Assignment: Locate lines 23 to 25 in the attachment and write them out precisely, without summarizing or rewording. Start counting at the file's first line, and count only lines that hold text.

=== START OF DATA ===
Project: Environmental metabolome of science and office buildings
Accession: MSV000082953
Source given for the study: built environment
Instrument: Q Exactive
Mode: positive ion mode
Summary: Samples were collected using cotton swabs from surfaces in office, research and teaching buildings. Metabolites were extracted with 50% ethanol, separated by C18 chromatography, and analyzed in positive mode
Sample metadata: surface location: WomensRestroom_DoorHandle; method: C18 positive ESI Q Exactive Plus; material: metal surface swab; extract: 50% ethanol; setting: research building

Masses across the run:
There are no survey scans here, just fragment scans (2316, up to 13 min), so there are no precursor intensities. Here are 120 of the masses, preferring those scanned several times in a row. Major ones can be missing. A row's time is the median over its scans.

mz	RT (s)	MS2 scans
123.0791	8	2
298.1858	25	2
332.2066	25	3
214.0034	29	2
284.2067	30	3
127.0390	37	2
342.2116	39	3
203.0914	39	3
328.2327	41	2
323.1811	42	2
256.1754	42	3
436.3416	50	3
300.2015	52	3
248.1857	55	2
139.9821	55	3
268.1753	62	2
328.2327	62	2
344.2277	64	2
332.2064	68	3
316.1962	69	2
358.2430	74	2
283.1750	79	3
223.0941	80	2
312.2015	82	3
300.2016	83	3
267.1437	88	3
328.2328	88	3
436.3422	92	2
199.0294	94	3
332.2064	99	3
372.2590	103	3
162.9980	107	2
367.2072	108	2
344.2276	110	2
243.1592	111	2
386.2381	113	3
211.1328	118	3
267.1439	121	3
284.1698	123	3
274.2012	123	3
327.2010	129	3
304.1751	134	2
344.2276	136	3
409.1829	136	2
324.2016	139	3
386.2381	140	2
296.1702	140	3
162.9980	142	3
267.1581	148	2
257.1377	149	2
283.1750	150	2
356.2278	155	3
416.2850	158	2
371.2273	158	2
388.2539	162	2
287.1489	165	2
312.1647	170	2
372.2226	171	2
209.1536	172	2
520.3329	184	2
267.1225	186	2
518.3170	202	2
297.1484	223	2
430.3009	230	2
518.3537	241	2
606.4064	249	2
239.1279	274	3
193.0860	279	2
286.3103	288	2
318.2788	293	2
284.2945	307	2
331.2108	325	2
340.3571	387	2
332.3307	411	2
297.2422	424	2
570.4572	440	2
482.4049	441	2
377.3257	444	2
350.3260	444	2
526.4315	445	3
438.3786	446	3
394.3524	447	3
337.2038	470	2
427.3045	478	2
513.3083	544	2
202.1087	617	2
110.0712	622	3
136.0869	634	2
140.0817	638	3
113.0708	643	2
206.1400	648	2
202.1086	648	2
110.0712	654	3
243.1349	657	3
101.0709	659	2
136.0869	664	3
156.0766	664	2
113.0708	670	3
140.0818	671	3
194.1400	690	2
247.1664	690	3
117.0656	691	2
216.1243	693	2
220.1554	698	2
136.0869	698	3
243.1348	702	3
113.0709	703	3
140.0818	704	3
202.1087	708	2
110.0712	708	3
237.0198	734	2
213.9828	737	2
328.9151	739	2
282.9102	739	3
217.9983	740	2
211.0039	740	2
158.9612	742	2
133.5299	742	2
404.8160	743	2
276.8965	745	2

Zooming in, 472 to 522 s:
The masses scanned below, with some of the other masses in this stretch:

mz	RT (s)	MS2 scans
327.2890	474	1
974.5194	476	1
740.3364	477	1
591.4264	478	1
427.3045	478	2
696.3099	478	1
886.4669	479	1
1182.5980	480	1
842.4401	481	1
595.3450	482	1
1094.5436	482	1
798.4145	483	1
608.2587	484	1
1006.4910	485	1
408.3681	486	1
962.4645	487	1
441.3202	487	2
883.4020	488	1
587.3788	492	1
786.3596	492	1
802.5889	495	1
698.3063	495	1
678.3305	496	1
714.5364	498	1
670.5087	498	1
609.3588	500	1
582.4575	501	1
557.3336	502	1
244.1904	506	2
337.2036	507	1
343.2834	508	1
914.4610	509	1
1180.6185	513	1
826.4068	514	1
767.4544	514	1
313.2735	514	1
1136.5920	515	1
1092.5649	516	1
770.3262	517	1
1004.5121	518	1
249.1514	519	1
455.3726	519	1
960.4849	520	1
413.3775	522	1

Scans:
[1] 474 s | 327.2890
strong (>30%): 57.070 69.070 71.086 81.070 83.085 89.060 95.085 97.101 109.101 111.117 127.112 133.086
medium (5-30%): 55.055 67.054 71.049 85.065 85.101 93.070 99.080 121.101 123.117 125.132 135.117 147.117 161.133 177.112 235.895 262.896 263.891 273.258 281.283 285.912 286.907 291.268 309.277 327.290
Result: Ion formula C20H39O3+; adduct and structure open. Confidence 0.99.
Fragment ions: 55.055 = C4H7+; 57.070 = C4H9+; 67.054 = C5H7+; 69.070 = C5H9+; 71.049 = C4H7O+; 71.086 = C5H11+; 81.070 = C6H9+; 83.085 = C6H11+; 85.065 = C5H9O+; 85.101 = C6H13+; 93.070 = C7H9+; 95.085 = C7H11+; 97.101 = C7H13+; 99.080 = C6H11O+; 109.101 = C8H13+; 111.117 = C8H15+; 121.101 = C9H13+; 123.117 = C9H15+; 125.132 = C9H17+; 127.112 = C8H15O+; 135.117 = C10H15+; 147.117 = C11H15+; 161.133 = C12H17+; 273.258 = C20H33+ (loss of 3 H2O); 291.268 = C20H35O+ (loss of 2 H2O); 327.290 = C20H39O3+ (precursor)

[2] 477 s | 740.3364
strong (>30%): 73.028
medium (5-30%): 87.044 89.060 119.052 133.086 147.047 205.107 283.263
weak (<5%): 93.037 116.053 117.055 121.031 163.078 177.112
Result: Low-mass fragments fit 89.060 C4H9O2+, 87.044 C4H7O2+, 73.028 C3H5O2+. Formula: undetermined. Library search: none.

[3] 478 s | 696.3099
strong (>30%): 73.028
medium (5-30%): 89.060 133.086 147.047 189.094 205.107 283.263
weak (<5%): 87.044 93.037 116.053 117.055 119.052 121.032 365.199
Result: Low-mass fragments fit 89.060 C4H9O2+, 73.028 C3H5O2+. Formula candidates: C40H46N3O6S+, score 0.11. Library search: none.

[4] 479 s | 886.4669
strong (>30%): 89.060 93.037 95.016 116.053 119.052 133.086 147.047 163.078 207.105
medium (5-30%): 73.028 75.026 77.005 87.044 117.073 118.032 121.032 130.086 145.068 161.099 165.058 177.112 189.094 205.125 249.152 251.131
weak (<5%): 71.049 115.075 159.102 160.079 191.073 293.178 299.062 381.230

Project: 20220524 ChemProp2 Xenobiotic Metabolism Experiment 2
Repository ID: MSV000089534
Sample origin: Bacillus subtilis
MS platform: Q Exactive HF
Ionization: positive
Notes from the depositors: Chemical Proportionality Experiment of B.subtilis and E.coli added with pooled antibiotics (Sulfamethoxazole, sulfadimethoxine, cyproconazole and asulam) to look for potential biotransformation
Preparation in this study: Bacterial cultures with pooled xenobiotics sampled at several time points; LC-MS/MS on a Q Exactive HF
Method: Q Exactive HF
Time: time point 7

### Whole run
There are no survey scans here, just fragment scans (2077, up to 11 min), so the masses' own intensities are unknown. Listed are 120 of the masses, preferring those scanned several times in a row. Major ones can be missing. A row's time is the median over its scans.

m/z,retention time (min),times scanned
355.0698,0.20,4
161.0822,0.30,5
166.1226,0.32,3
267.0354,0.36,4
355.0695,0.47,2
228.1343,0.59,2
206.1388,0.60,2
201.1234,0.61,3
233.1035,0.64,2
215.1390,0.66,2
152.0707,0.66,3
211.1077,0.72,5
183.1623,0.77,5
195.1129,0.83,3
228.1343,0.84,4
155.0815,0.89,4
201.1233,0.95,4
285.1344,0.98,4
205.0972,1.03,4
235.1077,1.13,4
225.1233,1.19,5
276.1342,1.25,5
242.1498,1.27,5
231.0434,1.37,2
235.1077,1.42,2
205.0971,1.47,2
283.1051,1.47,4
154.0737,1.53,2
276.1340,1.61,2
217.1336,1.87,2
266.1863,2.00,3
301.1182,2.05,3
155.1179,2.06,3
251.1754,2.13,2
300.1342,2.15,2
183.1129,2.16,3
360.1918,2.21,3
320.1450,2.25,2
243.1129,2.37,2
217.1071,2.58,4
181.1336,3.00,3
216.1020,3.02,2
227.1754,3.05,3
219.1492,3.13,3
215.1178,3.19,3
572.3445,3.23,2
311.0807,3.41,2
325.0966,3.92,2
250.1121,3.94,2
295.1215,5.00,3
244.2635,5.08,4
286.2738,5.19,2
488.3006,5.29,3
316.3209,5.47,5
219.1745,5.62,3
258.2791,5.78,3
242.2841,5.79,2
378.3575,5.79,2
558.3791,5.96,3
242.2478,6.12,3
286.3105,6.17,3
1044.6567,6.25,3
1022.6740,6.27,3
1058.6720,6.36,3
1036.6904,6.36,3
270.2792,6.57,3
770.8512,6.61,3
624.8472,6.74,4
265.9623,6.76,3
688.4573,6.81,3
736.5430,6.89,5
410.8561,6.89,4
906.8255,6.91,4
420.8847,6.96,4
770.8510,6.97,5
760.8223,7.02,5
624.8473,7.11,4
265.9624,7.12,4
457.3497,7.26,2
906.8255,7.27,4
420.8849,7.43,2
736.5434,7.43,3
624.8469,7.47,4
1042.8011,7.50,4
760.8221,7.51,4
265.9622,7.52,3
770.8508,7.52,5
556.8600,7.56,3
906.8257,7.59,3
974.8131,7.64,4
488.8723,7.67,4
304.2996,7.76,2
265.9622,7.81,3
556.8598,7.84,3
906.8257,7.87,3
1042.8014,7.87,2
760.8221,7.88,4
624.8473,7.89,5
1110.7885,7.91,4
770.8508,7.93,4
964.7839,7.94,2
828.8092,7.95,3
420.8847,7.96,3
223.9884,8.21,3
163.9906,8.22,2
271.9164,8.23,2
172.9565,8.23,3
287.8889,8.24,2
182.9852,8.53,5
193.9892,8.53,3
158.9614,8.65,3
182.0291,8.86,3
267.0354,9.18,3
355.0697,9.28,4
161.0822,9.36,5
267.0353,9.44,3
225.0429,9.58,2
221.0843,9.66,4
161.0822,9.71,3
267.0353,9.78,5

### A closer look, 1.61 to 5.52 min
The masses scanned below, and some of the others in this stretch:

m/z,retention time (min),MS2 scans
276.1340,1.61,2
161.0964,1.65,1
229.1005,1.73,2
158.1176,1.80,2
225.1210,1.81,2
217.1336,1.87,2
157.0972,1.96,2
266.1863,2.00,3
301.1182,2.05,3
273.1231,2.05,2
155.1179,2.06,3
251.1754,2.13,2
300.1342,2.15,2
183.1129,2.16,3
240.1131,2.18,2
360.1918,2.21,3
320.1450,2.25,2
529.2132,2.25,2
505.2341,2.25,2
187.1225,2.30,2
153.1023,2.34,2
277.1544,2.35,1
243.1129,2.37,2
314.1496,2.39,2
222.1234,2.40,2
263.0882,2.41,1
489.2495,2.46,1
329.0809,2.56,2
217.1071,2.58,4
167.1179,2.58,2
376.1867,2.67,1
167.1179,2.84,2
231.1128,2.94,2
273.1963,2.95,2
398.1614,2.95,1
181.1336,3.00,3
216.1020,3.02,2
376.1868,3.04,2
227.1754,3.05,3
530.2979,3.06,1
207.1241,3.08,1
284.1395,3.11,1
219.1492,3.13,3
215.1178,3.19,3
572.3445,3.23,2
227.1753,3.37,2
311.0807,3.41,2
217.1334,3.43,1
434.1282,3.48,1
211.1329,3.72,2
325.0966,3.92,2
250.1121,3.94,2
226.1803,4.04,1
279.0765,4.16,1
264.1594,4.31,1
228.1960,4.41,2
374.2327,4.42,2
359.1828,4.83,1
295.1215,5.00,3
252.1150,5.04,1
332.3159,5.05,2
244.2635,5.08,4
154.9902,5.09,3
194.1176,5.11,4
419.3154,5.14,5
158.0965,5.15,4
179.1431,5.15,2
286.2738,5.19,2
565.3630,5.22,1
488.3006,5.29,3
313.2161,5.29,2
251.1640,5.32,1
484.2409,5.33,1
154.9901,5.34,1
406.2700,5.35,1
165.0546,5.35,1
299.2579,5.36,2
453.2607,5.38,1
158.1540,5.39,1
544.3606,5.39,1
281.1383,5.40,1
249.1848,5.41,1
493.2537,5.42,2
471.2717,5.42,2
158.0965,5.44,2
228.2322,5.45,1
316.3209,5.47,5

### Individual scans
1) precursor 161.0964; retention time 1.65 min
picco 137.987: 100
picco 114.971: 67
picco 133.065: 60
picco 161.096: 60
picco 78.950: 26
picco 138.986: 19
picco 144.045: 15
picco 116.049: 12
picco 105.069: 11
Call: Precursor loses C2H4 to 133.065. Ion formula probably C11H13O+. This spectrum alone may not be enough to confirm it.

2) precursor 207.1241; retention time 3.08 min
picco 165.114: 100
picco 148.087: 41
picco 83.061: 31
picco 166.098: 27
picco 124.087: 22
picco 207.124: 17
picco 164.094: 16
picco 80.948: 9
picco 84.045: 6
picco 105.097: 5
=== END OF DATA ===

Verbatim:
300.2015	52	3
248.1857	55	2
139.9821	55	3